March 2005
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Day March 26, 2005

Books #18 & #19 and miscellaneous readings

I had a whirlwind trip to Philadelphia this week, and given non-direct flights from Seattle I managed to read a couple more books; both science fiction.  I suspect I’m taking a bit of a break on non-fiction, since I’d also taken Michael Freeden’s Liberal Languages:  Ideological Imaginations and Twentieth-Century Progressive Thought, which I cracked but only read the introduction. 

As a digression, the airports were awful this week.  Who knew that so many people traveled for Easter?  Or is it a combination of spring break and Easter?  Regardless, the airports were jammed with groups of schoolkids and families, and the security lines were brutal.  But that gave me plenty of time standing or sitting around to read. 

Book #18 was Chris Moriarity’s debut novel, Spin State.  Spin State is a combination of hard science fiction (i.e., at least pseudo-accurate physics) and a political thriller, with a dash of cyber-punk thrown in for good measure.  The mixture was hypnotic, and I read it pretty much in a straight shot (6 hours of plane flights and a fully charged iPod helped out…).  The sequel is coming out mid-2005, apparently, and given the quality of his first novel I eagerly await Moriarty’s second.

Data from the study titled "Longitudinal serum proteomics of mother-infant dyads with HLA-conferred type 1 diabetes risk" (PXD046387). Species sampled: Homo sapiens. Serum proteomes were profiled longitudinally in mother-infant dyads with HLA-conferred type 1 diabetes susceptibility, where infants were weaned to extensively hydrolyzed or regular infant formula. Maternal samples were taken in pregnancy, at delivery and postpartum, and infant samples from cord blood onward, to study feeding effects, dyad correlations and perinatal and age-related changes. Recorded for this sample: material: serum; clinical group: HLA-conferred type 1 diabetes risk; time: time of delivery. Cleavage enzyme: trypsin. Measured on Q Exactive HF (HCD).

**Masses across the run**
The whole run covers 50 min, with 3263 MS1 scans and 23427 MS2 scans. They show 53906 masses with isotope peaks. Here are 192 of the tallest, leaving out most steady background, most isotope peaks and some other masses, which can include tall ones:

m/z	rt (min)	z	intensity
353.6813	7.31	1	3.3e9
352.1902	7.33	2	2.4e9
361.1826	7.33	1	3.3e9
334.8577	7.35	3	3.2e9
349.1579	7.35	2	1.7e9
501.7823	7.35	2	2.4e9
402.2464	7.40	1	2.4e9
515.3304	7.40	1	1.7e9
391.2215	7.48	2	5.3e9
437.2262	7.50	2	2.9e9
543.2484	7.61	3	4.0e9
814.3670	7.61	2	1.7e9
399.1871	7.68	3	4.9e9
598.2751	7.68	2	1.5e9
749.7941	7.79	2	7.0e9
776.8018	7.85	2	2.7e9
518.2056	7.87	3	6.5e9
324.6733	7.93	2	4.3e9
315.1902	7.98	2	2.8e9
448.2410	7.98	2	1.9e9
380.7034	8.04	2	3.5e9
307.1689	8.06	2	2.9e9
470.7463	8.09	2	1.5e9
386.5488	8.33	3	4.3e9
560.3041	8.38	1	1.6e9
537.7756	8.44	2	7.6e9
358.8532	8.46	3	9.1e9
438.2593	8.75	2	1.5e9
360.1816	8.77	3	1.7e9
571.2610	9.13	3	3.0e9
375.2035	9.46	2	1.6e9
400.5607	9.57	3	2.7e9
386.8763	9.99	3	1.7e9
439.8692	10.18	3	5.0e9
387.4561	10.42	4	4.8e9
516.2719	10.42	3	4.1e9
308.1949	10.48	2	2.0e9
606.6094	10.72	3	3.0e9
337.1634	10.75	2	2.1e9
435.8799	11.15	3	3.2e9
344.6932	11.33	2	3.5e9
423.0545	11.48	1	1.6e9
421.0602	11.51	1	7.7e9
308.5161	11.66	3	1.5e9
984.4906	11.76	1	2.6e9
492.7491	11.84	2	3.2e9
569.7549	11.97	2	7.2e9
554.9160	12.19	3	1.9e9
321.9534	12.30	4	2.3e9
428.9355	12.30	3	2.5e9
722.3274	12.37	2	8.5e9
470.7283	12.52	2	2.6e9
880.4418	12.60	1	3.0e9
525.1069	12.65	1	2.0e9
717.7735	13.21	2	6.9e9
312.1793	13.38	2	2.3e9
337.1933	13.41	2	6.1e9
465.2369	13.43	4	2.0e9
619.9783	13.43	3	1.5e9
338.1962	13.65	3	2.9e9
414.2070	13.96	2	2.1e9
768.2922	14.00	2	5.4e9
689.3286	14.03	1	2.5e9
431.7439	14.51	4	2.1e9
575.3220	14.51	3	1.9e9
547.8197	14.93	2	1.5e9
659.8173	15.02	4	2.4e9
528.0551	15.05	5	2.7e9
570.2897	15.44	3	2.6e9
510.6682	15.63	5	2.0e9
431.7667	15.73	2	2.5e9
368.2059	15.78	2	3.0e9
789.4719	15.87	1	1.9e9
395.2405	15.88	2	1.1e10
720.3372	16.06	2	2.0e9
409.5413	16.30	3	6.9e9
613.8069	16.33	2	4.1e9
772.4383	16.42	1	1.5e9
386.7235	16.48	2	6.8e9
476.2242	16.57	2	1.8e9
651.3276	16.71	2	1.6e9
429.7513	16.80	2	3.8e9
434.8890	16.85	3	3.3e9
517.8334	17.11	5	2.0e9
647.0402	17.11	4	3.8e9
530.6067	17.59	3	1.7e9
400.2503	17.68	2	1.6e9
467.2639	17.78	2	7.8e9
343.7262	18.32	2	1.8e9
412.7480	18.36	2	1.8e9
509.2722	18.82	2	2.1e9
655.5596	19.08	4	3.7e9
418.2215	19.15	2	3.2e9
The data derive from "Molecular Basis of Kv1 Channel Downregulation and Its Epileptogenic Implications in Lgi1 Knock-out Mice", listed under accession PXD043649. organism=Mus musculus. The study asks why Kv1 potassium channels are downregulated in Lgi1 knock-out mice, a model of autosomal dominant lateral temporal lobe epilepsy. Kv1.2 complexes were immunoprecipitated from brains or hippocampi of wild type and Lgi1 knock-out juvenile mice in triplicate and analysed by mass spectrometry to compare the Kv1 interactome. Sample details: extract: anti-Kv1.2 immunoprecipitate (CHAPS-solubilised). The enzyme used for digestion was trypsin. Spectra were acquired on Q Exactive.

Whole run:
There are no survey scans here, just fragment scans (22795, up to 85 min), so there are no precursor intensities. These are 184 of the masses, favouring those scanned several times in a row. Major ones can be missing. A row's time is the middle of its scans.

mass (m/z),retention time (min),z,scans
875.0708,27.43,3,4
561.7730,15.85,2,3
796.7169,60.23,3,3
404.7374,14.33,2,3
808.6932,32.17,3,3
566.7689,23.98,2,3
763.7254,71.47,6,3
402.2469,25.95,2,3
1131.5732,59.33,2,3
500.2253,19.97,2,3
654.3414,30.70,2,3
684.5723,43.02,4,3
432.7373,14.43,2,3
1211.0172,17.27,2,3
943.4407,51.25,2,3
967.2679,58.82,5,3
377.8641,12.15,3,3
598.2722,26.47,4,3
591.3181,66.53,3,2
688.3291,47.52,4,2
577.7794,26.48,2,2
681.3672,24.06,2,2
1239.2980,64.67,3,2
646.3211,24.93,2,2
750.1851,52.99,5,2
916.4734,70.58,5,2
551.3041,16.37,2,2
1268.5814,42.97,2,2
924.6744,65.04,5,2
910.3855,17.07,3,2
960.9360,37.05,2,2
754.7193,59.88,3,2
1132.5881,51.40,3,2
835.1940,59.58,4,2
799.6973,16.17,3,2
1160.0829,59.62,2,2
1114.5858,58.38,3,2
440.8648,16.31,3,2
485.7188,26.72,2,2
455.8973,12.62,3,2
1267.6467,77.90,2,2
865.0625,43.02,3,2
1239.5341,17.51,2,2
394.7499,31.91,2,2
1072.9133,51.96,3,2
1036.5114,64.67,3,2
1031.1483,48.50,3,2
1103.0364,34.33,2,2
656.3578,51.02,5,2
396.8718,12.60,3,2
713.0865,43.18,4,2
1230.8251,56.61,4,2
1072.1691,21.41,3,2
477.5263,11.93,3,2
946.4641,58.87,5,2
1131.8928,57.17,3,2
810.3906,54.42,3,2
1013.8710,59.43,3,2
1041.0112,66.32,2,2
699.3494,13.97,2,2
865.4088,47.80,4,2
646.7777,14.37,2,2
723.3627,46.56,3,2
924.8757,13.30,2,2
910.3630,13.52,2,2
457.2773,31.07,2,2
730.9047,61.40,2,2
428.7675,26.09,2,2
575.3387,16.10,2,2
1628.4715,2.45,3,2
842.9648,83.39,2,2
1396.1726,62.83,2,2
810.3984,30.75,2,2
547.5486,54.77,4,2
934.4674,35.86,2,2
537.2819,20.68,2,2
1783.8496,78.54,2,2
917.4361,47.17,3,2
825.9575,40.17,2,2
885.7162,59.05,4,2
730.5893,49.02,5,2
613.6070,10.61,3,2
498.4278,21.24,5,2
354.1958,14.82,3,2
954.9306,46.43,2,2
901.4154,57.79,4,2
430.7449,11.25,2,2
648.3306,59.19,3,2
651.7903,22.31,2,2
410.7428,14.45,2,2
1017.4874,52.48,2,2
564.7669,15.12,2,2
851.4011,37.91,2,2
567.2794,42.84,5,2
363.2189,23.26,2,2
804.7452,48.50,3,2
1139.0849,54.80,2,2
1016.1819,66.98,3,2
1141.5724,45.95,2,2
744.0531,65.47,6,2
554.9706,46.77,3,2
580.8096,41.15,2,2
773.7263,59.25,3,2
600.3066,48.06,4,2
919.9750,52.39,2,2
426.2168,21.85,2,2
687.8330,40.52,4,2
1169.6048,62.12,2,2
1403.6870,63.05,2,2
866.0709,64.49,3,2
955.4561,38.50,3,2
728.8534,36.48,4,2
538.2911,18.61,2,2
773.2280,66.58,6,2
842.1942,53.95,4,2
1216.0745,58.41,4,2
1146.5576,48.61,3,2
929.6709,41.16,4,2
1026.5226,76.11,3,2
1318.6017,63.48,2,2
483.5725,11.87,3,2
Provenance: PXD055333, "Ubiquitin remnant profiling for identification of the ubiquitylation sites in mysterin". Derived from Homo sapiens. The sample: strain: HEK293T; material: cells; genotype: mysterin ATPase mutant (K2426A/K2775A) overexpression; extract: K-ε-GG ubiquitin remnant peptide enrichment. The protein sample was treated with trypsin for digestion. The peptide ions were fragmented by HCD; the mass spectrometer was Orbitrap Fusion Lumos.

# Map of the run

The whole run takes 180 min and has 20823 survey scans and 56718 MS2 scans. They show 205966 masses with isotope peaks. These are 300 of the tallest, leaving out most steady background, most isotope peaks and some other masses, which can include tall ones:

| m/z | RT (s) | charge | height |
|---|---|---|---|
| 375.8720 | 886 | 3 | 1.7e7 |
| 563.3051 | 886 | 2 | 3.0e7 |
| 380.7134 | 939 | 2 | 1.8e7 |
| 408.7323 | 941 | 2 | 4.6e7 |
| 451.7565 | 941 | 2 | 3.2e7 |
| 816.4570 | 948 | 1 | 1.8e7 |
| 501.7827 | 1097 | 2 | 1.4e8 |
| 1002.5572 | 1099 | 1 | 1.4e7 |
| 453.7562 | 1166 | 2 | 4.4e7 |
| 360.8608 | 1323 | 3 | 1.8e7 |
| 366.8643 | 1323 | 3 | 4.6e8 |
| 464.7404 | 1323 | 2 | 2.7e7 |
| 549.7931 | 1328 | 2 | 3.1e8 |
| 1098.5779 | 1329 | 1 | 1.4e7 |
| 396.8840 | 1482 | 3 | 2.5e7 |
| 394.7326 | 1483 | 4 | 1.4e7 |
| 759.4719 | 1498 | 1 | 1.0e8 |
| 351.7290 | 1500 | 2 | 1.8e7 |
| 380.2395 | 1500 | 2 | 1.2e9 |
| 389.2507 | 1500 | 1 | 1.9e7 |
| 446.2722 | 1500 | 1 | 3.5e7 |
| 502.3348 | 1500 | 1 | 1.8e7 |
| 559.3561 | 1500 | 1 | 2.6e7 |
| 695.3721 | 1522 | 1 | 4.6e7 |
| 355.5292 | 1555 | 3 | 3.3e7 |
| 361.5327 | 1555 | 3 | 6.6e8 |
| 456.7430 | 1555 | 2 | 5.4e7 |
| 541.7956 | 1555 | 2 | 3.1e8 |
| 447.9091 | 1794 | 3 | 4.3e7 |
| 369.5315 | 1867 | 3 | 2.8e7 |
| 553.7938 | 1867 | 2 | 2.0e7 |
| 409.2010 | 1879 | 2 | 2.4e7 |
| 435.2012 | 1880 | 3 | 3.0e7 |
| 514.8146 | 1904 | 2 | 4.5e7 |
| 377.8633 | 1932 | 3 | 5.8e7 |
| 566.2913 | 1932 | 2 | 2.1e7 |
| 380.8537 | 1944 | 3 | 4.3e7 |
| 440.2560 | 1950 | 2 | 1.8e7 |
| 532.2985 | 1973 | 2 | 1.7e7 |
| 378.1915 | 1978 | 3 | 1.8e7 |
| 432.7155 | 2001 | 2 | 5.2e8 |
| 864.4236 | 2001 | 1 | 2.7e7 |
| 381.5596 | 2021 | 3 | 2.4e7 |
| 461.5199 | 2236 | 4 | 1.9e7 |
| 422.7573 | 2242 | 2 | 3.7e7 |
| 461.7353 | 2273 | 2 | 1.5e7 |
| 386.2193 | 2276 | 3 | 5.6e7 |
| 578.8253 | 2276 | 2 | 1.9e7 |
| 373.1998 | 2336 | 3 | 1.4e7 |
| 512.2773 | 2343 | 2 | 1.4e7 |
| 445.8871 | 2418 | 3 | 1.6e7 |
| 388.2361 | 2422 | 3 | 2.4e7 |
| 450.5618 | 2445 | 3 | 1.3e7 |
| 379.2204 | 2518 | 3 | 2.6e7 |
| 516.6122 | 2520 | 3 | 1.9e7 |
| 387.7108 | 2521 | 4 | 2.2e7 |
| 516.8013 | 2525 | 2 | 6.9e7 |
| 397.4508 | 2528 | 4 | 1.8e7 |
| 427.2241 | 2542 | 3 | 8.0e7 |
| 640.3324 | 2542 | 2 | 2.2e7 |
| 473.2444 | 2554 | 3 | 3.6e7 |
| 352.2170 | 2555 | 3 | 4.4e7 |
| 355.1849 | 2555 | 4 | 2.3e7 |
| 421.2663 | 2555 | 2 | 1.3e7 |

Book #19 was Ken MacLeod’s Newton’s Wake, hastily bought at O’Hare after finishing Spin State and concluding that I was much too tired and spaced out to spend a four-and-a-half hour flight trying to focus on Liberal Languages.  Not a bad novel, another in a series of books I’ve read lately that focus on the after-effects of technological singularity.  MacLeod is a friend of Charles Stross, the author of Singularity Sky, so I thought I’d get a taste of his work.  I like Stross better, given my limited sample, but I don’t regret reading Newton’s Wake by any means. 

But what I’m really hoping on the science fiction front is to see a next novel from Greg Egan.  I still haven’t gotten over the amazement of my first reading of Diaspora.  I recommend the latter very highly, but it’s not an easy read if you’re not fascinated by artificial intelligence, software, and some reasonably heavy physics. 

On miscellaneous readings, the cover article on Justice Scalia in the current New Yorker is excellent; not much surprising about his jurisprudence but overall a very solid biographical piece and description of his legal philosophy.  And the Lukacs piece in New York Review of Books this week, reprinting his foreword to Siege of Budapest is also superb.